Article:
Understanding the War in Your Gut
Friday, September 18, 2009
Byron J. Richards, Board Certified Clinical Nutritionist
A new study that documents how Salmonella food poisoning1 causes intense diarrhea illustrates the rather unbelievable nature of the war that can take place on the front lines of your digestive tract. Old and now rather stuffy explanations of immunity pit immune troops against foreign invaders, wherein bacteria were simply operating as individual entities and their infectious potential was in their numbers alone. We now know such bacteria talk to each other and form gangs. In the latest study it was shown that pathogenic bacteria directly signal human cells and try to confuse them so as to mount a more aggressive attack.
In health your digestive tract strikes a friendly balance between good flora gut contents, potential bugs, and the immune response lining your digestive tract. Food-borne pathogens, like Salmonella, pose a significant challenge to this condition of natural balance.
The new data shows that the first wave of Salmonella attack is more like suicide bombers against the cells that line your digestive tract and the flora balance in your gut. They communicate directly into cells lining your GI tract, hijacking a normal cell mechanism that is crucial to mounting an immune response as well as making healthy cell membranes. This has the net result of causing an excessive immune response to the first wave of infection – and that immune response both kills the first wave of Salmonella and triggers diarrhea due to the excessive inflammation.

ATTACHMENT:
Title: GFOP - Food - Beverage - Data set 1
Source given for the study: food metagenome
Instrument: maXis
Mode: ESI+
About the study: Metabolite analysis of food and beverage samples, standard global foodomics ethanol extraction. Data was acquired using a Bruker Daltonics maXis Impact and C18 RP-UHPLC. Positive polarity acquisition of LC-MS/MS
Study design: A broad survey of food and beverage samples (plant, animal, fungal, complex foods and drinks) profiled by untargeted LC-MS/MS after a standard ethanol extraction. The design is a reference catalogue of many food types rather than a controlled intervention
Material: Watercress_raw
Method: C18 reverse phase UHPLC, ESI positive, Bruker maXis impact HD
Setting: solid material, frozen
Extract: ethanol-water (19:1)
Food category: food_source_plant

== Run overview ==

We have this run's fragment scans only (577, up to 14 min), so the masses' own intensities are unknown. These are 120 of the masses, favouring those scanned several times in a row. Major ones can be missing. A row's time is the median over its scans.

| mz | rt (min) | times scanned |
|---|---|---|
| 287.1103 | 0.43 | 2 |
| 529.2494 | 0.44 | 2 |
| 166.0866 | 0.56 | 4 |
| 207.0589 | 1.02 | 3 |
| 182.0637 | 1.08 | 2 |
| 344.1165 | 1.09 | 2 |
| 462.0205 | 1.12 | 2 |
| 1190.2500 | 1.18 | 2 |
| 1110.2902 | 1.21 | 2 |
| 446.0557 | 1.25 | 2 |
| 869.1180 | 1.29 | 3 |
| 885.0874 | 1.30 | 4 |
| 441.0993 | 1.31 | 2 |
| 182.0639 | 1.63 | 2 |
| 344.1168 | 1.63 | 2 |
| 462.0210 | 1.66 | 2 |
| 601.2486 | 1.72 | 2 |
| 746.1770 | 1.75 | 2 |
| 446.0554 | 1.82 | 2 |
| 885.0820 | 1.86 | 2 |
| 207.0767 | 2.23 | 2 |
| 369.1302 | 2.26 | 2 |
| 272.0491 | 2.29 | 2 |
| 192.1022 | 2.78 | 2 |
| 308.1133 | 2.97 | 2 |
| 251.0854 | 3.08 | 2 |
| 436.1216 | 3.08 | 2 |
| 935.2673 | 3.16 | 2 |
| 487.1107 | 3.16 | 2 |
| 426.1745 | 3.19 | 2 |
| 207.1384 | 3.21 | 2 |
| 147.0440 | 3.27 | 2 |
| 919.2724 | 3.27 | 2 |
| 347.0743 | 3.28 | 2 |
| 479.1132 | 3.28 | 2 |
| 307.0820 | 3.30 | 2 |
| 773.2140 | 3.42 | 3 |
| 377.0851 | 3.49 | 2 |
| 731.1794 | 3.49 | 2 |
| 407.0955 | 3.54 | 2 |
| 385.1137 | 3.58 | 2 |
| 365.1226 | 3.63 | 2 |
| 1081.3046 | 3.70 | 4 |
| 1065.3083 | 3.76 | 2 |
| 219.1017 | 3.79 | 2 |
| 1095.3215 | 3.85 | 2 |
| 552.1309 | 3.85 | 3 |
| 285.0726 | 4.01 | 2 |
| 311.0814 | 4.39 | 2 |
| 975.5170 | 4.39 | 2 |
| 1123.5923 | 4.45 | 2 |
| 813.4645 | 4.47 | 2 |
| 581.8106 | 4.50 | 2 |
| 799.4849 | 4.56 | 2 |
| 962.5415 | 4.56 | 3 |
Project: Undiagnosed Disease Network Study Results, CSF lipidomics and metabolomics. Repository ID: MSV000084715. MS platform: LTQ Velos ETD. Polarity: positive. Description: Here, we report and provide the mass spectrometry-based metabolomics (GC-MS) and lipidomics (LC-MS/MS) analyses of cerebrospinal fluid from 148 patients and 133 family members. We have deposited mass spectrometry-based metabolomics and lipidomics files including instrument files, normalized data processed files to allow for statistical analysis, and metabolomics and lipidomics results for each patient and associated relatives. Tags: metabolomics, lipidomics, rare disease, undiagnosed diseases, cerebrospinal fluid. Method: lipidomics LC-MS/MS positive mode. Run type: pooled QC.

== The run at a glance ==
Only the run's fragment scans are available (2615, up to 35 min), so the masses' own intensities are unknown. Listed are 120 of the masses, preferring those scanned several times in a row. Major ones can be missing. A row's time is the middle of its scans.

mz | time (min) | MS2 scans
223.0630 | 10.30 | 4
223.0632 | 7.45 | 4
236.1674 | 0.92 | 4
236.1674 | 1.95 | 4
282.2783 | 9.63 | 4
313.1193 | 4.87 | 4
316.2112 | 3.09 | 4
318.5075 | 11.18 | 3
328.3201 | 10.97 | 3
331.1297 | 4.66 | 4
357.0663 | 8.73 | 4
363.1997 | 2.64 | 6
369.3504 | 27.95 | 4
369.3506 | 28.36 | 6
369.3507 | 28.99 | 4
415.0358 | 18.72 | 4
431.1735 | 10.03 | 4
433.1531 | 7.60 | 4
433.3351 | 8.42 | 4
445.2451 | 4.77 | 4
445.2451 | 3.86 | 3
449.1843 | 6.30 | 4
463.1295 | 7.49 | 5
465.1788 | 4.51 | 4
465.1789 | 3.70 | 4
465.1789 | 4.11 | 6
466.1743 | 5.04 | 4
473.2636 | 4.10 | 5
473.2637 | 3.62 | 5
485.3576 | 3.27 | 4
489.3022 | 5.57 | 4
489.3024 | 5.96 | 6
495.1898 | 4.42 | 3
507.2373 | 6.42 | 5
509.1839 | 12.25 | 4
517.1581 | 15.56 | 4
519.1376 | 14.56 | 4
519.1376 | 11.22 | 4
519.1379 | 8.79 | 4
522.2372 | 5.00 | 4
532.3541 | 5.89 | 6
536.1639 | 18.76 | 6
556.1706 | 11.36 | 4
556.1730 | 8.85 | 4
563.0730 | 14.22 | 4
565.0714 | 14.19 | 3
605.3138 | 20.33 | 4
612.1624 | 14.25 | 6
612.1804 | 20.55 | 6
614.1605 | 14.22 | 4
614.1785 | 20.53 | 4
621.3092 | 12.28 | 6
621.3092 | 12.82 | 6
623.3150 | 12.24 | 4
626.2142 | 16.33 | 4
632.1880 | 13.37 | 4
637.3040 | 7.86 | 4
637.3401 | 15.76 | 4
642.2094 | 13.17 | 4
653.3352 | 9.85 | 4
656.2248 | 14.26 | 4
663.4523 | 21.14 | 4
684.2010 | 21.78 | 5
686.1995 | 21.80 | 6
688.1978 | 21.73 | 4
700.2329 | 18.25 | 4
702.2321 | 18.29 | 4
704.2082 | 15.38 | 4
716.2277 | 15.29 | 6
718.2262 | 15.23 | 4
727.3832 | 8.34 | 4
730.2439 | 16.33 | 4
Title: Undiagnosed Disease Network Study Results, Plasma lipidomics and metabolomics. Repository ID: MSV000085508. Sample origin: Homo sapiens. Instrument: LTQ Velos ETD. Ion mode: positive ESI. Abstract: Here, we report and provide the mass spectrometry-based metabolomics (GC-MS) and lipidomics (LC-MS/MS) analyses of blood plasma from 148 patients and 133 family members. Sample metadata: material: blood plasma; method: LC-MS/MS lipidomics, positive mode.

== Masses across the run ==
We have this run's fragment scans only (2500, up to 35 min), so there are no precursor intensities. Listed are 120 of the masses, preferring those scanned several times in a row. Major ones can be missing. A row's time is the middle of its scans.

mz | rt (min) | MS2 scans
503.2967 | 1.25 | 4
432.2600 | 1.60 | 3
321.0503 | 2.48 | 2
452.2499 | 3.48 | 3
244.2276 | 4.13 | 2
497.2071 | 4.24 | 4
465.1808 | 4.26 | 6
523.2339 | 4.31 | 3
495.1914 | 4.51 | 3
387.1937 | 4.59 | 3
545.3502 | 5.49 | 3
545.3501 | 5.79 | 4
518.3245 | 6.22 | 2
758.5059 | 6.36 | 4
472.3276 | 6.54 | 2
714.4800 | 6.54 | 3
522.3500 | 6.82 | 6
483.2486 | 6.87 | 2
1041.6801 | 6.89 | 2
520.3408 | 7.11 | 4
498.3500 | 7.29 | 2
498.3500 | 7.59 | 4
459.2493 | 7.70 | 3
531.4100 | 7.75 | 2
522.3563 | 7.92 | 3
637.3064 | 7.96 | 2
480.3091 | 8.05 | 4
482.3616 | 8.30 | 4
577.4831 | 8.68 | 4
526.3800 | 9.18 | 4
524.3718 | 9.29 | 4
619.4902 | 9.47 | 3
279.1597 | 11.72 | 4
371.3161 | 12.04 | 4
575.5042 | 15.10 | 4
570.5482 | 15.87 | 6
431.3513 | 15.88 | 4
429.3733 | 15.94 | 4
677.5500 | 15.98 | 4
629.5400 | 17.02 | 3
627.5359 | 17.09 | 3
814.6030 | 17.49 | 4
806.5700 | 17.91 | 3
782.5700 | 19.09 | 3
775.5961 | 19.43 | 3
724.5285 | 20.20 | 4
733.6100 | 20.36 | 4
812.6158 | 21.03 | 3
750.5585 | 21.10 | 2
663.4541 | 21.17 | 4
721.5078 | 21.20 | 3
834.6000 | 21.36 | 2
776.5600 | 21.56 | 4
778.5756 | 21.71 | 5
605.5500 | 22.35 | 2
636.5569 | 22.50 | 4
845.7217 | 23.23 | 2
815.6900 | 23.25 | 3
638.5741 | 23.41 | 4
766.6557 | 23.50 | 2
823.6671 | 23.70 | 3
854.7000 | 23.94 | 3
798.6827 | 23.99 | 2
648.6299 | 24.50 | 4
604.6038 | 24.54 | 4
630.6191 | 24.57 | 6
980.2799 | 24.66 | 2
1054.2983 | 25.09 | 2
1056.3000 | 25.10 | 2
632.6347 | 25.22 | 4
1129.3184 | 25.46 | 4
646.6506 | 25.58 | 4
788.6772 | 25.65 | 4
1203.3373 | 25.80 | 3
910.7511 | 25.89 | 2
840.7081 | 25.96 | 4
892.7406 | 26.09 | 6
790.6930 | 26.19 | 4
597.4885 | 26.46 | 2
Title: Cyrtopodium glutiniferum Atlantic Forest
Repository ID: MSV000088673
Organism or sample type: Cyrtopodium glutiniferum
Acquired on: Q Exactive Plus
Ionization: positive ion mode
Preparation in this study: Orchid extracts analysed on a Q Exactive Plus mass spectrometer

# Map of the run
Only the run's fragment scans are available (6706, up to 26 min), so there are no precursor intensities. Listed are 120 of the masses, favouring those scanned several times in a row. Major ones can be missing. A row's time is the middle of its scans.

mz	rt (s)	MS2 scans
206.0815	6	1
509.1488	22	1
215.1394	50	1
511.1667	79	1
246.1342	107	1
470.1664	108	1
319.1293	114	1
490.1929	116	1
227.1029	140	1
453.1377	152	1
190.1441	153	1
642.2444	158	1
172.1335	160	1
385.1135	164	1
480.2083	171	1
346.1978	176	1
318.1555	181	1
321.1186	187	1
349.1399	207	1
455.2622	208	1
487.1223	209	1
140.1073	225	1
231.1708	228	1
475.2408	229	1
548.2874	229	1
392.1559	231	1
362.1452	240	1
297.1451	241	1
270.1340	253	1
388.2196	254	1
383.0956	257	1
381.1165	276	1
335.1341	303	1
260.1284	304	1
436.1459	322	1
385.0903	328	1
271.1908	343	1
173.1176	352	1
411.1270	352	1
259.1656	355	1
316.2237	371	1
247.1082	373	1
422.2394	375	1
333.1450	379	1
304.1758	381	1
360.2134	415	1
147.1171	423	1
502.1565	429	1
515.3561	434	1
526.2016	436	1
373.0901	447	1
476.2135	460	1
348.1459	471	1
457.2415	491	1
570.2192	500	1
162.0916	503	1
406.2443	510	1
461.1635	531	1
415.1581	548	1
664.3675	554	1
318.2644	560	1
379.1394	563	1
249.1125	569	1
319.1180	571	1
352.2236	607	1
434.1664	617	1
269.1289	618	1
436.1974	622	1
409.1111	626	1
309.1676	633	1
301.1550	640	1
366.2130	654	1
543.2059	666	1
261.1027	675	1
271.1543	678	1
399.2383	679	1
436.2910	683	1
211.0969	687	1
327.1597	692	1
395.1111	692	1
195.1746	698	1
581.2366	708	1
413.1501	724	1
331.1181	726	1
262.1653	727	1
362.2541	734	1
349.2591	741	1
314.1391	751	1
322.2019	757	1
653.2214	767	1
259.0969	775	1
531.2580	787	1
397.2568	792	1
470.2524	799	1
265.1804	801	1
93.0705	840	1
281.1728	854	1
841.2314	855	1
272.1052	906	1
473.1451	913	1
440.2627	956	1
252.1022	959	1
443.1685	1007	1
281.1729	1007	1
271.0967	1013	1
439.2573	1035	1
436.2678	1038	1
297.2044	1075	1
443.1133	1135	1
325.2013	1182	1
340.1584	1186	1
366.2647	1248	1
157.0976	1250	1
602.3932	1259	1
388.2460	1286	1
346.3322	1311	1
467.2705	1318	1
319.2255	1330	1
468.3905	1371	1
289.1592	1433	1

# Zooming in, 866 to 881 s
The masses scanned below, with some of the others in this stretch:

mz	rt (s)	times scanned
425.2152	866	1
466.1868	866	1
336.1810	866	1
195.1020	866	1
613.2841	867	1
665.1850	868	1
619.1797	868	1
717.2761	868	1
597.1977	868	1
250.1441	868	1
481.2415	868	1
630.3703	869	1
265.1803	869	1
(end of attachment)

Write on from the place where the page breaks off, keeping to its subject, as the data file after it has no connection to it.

At the same time, the excessive inflammation knocks out the friendly balance of protective flora (acidophilus), as well as leaving an inflamed battlefield along your digestive tract. Now the second wave of Salmonella attack, having knocked out or seriously compromised your front line defense. Once they set up shop they can be very difficult to get rid of and tend to provoke ongoing digestive inflammation.
This is one of many examples of how an imbalanced gut leads to ongoing low-grade inflammation, compromised digestive immunity, and a friendlier target for future infections with bacterial, Candida, parasitic, or viral.
Immune system competence is based in no small part on a healthy digestive foundation.
Read More: Digestive Health News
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